Auckland Bayswater Marina
36°49 S 174°46 E
We landed in Auckland, took the Skybus to the ferry and were soon back on Onora with a new appreciation for breathing. As usual, the projects that were promised to be done while we were gone were backed up, this time by the Christmas break. We will leave anyway and have our main halyard, deck cars and life raft couriered as we travel south.
The haunting opening of Hemmingway’s Snows of Kilimanjaro
tells of a frozen leopard carcass found at 19,710 feet. “No one has explained what the leopard was seeking at that altitude.”
Bayswater has a female leopard seal which poked her head up to measure us like a shopper at a meat counter while we were putting our bikes together. It’s natural habitat is the Antarctic ice pack where, except for the rare orca, she sits at the top of the food chain. It dines on penguins, other seals and the rare scuba diving scientist. The last one we had seen was at Palmer Station strached out on an ice flow snapping at our lines.
The Bayswater fishermen have noticed that fish are scarce. None has a clue as to what she is doing at this latitude.
January 18, 2017
Sailing Gisborne to Napier
39°02 S 178°00 E
We left Auckland four days ago and sailed to Gisborne. A weather update this morning made us decide to leave right away to get in front of the big winds due tomorrow so we did and will arrive in Napier late this evening. It is hot on land but pleasent here and we will be in and secure when the winds build tomorrow.
The reacher and poled out jib are moving us along at 7 knots in 13 knots of wind. It is sunny and flat seas-perfect for sailing. I just set the fishing pole up and before I had finished rigging the quick release I had caught a kingfish.
January 22, 2017
39°29 S 176°53 E
We are securely tied up in the howling wind at the Napier Sailing Club wondering when we will get out of here. We have a plane to catch in Wellington in ten days and thirty hour sail to get there with no place to stop in between. Shelly, the manager here, says there are several boats waiting to make the same dash south. The weather has been very unsettled with storm following storm all blowing against us.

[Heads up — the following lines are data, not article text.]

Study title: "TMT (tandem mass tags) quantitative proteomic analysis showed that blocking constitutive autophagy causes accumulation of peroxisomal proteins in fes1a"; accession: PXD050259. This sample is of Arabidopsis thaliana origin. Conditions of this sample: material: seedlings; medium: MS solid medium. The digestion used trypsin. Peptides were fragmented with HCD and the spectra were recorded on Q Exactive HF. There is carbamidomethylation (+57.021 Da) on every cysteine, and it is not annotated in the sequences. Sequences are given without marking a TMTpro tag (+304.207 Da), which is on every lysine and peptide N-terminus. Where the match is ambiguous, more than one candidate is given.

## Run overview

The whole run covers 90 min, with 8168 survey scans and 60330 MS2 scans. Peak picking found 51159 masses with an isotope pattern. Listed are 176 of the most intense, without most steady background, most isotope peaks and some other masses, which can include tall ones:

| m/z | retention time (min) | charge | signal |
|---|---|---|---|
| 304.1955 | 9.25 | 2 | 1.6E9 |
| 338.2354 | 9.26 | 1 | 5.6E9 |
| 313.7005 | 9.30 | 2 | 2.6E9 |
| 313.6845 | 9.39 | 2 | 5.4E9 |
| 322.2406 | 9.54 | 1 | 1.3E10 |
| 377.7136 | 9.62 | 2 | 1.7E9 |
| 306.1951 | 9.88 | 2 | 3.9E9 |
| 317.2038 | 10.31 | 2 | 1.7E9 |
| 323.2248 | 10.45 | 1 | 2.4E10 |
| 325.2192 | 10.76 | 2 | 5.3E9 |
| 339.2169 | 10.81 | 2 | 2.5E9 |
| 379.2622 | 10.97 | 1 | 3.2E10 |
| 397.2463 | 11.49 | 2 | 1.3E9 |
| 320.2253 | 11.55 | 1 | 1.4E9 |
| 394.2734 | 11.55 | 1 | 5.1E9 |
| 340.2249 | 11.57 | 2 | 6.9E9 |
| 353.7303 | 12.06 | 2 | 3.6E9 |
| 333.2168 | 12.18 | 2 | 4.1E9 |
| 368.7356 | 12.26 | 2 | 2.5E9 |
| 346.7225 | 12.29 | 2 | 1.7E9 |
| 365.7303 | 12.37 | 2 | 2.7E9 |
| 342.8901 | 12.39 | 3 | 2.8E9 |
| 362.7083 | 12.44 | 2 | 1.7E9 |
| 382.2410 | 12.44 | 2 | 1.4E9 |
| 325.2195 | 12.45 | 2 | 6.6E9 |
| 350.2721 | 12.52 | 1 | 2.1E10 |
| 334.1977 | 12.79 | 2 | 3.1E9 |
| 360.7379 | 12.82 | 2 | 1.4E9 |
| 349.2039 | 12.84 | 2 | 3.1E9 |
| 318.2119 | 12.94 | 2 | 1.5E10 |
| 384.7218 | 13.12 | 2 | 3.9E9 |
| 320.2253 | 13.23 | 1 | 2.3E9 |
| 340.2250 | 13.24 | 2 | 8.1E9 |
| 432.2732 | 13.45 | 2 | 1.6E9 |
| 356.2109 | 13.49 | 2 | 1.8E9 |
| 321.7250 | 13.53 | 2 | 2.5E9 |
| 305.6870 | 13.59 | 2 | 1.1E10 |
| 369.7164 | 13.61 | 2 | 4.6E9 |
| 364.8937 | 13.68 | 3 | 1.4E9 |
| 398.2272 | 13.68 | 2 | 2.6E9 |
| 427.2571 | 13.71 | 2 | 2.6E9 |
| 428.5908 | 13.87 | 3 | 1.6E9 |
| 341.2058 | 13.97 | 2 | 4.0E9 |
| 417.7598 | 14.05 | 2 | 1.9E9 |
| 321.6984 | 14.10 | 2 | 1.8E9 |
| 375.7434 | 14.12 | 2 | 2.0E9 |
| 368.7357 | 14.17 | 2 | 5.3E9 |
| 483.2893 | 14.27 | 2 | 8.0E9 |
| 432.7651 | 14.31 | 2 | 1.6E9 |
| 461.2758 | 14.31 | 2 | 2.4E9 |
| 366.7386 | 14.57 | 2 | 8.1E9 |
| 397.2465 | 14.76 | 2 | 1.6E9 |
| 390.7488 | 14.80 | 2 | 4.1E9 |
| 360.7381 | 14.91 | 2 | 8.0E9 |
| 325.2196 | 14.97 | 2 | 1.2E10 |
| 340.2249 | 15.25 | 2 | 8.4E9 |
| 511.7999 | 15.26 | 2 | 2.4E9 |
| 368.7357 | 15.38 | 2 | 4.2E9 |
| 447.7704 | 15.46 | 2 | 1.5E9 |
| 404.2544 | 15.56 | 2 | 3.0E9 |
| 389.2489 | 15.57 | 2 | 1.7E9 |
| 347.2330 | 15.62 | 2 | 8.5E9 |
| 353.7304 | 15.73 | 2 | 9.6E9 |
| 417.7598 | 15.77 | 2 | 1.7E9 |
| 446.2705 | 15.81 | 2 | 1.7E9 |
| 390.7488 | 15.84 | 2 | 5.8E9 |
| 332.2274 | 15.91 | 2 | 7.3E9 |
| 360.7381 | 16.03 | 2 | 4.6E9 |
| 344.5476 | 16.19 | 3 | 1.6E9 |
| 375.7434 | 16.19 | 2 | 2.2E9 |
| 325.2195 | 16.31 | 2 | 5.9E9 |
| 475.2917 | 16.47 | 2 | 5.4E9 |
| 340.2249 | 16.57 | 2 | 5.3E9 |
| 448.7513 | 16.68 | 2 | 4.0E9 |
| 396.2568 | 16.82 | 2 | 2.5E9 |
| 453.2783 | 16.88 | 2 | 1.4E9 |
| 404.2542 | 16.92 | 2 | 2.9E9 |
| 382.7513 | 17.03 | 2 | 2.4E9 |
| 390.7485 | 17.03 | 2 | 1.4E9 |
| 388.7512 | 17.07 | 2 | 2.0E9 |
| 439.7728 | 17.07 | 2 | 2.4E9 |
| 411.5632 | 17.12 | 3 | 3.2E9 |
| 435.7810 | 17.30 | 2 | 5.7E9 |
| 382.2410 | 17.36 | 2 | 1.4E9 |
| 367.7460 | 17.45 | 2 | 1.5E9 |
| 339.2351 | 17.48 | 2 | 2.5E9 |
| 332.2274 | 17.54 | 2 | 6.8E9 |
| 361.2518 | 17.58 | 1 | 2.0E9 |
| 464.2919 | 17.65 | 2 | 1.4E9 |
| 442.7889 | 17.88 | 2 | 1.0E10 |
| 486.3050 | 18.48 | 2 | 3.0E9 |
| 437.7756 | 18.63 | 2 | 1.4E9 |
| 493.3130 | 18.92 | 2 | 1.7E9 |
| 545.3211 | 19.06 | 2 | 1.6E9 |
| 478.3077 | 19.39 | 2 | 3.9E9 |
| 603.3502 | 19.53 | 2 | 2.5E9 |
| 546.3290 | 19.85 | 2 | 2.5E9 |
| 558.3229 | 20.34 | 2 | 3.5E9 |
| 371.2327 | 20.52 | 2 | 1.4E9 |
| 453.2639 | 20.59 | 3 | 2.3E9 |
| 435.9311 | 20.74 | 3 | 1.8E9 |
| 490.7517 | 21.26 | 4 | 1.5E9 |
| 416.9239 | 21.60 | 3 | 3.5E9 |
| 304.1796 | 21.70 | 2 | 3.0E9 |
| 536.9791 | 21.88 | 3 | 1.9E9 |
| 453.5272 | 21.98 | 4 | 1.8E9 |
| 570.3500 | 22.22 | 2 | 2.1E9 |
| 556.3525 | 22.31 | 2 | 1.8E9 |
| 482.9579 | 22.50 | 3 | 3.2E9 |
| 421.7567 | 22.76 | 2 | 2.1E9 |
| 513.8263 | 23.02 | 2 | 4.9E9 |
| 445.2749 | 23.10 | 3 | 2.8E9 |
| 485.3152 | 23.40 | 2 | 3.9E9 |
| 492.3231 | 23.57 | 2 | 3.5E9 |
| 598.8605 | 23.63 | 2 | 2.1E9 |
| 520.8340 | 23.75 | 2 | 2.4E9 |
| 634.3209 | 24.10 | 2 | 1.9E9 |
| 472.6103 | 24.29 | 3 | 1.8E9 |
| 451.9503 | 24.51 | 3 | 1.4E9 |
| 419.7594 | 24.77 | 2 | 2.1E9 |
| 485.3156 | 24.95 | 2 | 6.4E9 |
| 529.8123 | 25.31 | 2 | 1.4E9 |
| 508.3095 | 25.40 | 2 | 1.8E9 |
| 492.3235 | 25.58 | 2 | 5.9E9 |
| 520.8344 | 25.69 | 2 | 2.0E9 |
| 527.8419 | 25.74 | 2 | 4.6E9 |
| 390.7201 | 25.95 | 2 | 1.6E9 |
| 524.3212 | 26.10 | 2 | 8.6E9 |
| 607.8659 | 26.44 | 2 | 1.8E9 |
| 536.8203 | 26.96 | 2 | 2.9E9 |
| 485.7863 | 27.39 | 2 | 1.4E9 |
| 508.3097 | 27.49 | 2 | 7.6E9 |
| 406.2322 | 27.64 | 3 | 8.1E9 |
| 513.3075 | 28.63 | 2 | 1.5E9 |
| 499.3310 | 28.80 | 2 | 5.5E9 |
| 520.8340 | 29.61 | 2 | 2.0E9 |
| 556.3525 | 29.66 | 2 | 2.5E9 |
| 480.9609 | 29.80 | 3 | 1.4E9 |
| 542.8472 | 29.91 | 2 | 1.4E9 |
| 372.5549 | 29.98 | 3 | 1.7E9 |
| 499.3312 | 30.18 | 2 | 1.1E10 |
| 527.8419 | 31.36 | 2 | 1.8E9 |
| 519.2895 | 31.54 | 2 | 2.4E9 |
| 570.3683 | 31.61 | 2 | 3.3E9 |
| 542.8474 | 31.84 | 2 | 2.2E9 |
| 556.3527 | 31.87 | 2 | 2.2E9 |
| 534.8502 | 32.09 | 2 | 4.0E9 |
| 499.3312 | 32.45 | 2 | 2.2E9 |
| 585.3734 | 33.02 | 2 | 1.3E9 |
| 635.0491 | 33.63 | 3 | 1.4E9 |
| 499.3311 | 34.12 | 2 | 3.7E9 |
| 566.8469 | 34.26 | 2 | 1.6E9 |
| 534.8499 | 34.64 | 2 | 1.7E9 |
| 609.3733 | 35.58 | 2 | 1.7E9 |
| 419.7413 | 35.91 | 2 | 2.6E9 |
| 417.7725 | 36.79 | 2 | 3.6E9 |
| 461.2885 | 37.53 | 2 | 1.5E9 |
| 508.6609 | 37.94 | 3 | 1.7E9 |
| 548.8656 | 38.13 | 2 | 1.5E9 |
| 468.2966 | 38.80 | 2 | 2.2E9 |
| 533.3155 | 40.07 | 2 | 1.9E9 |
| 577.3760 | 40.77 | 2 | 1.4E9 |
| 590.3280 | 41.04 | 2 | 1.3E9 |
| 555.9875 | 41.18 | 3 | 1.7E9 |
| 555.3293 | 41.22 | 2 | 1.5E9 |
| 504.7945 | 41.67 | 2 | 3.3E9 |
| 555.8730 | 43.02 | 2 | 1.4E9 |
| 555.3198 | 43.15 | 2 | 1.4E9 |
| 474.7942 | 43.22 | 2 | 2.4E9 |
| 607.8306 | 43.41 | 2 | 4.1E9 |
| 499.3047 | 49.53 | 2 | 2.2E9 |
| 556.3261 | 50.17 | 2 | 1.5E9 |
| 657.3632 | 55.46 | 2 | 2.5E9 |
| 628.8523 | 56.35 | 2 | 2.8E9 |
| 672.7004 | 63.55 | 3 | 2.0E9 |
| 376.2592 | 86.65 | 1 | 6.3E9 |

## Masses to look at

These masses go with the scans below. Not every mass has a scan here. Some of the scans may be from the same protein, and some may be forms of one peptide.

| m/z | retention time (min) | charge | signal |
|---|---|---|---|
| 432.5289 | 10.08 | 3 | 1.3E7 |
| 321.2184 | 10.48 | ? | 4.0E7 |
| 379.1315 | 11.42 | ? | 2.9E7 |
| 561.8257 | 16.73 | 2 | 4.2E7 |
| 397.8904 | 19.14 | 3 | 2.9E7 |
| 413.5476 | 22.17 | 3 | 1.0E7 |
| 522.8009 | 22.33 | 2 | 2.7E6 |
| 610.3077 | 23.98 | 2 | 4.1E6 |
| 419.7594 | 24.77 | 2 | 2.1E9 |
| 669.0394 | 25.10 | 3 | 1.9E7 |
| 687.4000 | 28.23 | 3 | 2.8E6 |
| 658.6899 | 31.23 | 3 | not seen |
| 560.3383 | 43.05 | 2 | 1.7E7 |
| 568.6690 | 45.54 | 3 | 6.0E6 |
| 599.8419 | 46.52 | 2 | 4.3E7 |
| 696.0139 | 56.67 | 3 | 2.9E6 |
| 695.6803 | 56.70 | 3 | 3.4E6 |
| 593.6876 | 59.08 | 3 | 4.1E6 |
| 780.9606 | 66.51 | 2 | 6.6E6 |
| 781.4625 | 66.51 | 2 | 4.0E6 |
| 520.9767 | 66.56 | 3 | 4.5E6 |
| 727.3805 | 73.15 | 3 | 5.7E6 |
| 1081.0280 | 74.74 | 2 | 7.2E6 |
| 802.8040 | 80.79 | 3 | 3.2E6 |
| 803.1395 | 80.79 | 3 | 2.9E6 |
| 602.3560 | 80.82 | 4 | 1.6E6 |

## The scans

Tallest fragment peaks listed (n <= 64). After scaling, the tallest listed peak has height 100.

Yesterday was the annual wine fest for six vineyards. We boarded a quiet bus at 10:30am in town and by 11:00 were enjoying the music and country scenery. After each hour we boarded the bus for the next vineyard and each time the volume increased until it was full mayhem including one mooning passanger.
February 9, 2017
41°17 S 174°47 E
We had a refreshing two day visit with Chicago friends, Clark and Jean Fetridge, who landed in Napier on their grand tour of New Zealand. This got us off the boat and away from projects. When they left we returned to the company of sailors for whom the weather is the only serious topic. All agreed that this is unusual with so much wind blowing up from of the south where we must go. I resumed consulting my ‘Predict Wind’ program twice each day when updated wind models arrived.
A strange ‘double high’ pressure zone appeared on Friday and we left at nine AM in light winds with the promise of an easy overnight run to Wellington. The prediction was wrong and the winds peaked at thirty-six knots in the darkness but came down by dawn and, when we turned into the Cook Straight, found it bathed in sun and quiet.
Wellington is rebuilding after the November earthquake. Scaffolding and empty buildings appear alongside healthy ones. We love Wellington but it holds the crown as the windiest city in the world, is built on hills and is prone to earthquakes. It is not a good place for a city.
On February Second we flew through Sydney and Adelaide to Port Lincoln for Miles Stephens wedding to Petra. This was a long trip but having the chance to see old friends made it a special opportunity. In route, Brian and Eva Oldfield from 'Zofhia' landed in Adelaide from Perth and we went to lunch on the beach before rebounding for Port Lincoln. They remain two of the most entertaining sailors we have met. Brian was nursing bronchitis but that did not slow him down.
After landing we stopped by Miles’ home in the getting ready for the wedding mess to meet Petra and a beaming Miles.
The next four days zipped past marred only by rain arriving with the wedding at Miles’ home.
We reconnected with Ann and Kym Clarke who invited us for a barbeque at their house which included Wayne and another of their friends whose wives were out of town. Trump became part of the conversation of course. Most but not all of the Aussies are scared of him and this was the day he hung up on the Prime Minister, but those who think there are too many regulations are witholding judgement. Kym, a contractor, told of taking his crew and giving up a job when the Health and Saftey Inspector insisted that Kym wear long sleves and pants when on the job site. "I only wear long pants to weddings."
We returned to Wellington on the seventh to discover that the life raft had not arrived. After a dozen calls back to Safety at Sea, who had serviced it back in Auckland, we were told it would be delivered yesterday. It did not arrive and this weather is rare so when it arrives it will be returned to Safety at Sea and we will figure out where we can have it reshipped. I hope it has not been lost.
- [ Part III ] -